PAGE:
Karen is the Director of Policy and Program Operations at Food Policy Action and is interviewed here in advance of our next Forum, where she is the Keynote Speaker.
On September 22, 2018 the Trump Administration proposed changes in the "public charge" rules that would expand the discretion of the Office of Homeland Security to deny applications for green cards or certain types of visas. This decision would be based on an immigrant’s age, family size, income, and assets, as well as based on whether they have utilized certain cash or non-cash public benefits or programs they are legally entitled to use, including use of the Supplemental Nutrition Assistance Program (SNAP). Such a change could make life more difficult for New Yorkers who depend on and are eligible for many of our nation's public benefit programs. As Food Policy Monitor reported in its previous issue and discussed at the October Food Policy Forum, the proposed rule change could reverse recent progress in reducing food insecurity in New York City.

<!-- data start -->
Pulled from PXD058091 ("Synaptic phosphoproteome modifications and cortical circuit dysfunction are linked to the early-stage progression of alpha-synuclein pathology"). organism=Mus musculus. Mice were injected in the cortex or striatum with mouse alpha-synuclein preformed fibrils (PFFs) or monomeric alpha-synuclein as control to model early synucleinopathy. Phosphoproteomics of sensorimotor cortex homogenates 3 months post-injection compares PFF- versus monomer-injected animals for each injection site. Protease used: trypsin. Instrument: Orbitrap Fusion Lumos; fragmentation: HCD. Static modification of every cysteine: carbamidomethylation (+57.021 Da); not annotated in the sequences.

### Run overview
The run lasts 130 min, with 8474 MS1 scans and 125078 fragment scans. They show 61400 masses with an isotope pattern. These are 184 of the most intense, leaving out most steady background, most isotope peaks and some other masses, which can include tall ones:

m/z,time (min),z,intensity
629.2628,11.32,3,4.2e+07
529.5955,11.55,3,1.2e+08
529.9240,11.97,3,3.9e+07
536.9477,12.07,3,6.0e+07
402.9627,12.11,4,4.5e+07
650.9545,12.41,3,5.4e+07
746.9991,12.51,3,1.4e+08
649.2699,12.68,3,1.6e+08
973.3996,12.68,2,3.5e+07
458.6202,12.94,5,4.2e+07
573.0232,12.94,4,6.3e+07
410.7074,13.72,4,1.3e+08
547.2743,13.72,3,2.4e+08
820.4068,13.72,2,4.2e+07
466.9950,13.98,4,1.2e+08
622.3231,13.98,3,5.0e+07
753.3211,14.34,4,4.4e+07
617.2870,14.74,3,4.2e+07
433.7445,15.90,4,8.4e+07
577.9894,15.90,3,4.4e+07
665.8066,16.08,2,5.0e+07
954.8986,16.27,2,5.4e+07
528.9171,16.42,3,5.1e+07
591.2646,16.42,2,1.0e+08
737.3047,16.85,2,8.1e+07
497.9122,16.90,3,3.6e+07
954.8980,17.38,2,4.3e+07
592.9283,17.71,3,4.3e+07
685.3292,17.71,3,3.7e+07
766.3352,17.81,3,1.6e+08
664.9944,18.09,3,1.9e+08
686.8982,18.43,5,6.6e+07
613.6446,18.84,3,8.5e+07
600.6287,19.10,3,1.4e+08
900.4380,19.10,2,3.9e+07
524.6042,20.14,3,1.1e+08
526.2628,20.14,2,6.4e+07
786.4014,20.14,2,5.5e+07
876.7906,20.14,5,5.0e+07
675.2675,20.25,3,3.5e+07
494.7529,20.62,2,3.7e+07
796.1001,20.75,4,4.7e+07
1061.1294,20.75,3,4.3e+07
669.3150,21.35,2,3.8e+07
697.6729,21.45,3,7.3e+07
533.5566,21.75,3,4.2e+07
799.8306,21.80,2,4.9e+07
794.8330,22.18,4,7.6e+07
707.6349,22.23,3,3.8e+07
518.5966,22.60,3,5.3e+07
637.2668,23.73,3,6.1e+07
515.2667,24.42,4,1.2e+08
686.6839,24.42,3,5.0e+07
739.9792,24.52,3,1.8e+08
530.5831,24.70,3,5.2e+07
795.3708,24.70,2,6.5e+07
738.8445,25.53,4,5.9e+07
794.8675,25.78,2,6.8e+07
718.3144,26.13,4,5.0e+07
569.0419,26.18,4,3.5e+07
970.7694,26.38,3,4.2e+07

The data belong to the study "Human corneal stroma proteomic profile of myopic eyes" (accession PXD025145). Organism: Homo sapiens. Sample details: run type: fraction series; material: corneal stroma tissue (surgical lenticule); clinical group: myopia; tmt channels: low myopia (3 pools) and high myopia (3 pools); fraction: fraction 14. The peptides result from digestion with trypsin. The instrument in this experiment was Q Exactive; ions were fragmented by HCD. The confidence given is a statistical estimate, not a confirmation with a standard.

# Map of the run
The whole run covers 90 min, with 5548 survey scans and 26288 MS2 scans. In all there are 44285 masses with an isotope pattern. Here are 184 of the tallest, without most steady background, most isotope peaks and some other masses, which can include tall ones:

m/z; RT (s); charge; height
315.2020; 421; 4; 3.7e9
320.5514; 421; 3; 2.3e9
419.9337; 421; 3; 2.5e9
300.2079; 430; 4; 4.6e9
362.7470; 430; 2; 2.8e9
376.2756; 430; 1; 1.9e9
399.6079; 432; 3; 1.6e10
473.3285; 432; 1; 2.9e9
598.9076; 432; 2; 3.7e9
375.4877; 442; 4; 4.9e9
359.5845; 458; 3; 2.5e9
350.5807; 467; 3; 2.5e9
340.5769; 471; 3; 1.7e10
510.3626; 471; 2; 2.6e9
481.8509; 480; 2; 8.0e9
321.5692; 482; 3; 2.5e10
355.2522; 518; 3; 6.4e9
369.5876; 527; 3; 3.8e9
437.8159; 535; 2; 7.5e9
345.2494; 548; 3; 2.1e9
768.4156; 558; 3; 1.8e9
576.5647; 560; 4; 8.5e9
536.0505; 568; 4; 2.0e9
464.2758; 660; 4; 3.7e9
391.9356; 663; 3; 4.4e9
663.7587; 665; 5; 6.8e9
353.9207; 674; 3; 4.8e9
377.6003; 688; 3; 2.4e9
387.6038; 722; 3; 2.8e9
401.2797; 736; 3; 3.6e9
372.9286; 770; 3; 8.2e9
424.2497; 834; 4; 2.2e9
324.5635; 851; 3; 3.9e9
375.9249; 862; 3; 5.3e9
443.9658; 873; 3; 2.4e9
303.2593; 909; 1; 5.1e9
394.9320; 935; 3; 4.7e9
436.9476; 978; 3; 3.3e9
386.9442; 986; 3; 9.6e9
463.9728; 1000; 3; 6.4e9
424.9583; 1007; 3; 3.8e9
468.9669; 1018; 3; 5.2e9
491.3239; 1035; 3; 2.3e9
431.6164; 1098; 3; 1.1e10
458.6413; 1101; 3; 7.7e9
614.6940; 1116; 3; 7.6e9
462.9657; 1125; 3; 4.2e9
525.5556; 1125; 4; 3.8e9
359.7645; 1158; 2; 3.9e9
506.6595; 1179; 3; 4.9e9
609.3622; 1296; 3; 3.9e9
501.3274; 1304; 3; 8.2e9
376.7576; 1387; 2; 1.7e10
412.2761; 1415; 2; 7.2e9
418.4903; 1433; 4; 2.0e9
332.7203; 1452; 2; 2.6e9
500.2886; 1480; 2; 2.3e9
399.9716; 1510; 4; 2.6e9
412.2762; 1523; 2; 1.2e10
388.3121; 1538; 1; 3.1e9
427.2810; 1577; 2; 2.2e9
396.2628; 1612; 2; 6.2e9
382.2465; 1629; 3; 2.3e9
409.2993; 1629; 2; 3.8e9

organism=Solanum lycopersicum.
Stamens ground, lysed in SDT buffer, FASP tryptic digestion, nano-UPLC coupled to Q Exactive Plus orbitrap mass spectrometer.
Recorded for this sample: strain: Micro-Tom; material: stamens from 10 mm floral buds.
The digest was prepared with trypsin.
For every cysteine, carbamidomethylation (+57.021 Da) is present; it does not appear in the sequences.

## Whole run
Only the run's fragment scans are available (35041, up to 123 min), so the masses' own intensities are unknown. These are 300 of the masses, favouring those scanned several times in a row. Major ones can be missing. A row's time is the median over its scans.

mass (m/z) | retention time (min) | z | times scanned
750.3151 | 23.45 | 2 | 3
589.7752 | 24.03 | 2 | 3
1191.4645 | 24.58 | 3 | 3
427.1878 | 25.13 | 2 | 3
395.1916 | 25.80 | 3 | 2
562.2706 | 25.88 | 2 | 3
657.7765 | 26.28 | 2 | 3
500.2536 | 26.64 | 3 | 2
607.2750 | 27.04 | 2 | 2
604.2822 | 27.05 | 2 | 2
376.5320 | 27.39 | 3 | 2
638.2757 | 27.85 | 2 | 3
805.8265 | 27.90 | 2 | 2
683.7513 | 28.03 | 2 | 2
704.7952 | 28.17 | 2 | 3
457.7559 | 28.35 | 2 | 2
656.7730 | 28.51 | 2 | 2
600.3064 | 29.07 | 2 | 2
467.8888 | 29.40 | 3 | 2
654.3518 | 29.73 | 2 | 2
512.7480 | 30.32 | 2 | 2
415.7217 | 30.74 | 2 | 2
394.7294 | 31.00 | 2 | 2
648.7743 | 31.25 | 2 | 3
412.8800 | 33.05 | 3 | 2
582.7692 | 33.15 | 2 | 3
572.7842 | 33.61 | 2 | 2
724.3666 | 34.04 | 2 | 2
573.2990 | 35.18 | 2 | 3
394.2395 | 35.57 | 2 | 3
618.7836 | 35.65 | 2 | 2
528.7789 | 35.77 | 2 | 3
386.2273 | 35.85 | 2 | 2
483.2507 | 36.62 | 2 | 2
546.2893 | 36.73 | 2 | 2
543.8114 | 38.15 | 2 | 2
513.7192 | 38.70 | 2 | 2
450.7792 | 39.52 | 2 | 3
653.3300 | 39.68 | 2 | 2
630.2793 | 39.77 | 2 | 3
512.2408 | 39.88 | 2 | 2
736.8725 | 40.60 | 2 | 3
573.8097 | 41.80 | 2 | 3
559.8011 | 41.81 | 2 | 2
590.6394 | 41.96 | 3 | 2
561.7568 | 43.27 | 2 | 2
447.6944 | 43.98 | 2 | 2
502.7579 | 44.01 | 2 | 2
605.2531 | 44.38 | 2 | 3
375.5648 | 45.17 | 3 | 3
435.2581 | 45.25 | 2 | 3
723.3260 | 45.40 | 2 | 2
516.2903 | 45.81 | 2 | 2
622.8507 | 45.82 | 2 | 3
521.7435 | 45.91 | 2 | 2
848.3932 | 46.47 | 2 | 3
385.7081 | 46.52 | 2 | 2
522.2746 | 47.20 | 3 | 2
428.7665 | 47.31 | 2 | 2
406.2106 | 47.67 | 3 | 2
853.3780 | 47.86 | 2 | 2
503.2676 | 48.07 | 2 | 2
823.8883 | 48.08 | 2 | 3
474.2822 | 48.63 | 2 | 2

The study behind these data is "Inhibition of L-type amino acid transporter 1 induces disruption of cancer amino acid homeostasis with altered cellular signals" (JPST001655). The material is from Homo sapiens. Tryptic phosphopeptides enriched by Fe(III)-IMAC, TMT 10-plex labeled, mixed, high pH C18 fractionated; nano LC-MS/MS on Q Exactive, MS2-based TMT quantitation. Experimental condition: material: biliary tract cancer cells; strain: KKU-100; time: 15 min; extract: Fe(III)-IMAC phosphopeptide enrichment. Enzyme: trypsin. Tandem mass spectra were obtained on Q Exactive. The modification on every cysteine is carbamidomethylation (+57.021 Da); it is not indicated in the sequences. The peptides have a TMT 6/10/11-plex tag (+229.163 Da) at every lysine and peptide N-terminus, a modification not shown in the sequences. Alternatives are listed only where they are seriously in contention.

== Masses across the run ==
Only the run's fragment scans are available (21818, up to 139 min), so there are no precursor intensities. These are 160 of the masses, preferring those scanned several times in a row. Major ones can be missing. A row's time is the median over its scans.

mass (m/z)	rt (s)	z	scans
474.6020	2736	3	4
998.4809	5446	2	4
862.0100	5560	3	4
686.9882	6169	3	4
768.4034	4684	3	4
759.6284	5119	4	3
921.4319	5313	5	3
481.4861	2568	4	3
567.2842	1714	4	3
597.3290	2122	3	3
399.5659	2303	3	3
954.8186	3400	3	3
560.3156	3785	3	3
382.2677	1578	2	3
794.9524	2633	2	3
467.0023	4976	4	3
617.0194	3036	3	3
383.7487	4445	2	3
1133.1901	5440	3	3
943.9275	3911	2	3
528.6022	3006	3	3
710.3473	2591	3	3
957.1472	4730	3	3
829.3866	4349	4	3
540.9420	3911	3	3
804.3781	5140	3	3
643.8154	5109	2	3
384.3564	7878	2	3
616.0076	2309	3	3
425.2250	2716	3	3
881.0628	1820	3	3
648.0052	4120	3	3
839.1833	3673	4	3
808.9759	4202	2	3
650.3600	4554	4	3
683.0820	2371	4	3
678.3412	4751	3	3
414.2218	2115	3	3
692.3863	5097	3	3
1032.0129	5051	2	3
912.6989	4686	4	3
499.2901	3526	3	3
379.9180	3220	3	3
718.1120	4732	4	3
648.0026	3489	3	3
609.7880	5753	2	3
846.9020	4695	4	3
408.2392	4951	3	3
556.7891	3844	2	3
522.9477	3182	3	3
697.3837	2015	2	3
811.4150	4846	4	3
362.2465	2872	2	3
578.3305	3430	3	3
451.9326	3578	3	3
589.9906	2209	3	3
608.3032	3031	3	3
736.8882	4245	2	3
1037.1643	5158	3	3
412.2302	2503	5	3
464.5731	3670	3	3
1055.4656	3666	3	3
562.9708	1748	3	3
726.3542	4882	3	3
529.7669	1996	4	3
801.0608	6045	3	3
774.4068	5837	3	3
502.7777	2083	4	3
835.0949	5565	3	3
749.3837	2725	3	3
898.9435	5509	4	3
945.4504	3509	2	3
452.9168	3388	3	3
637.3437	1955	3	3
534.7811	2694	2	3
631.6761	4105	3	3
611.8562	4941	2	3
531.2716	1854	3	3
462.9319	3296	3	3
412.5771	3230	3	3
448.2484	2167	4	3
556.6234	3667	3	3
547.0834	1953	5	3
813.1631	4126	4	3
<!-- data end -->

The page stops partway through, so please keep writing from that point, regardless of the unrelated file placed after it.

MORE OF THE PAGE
In the November 6 midterm election, voters in Washington and Oregon voted on ballot initiatives on soda taxes. In the state of Washington, voters approved a measure that bans any new taxes on food and beverages. In Oregon, voters rejected a similar ban. An examination of these two experiences provides insights that may guide public health advocates in other states who believe that soda taxes are an important way to reduce diet-related premature deaths and preventable illnesses.
In this interview, Nicholas Freudenberg, Director of the CUNY Urban Food Policy Institute asks Marion Nestle, Paulette Goddard Professor of nutrition, food studies, and public health, emerita, at New York University, and Visiting Professor of nutritional sciences at Cornell, about her new book Unsavory Truth, published by Basic Books in October 2018.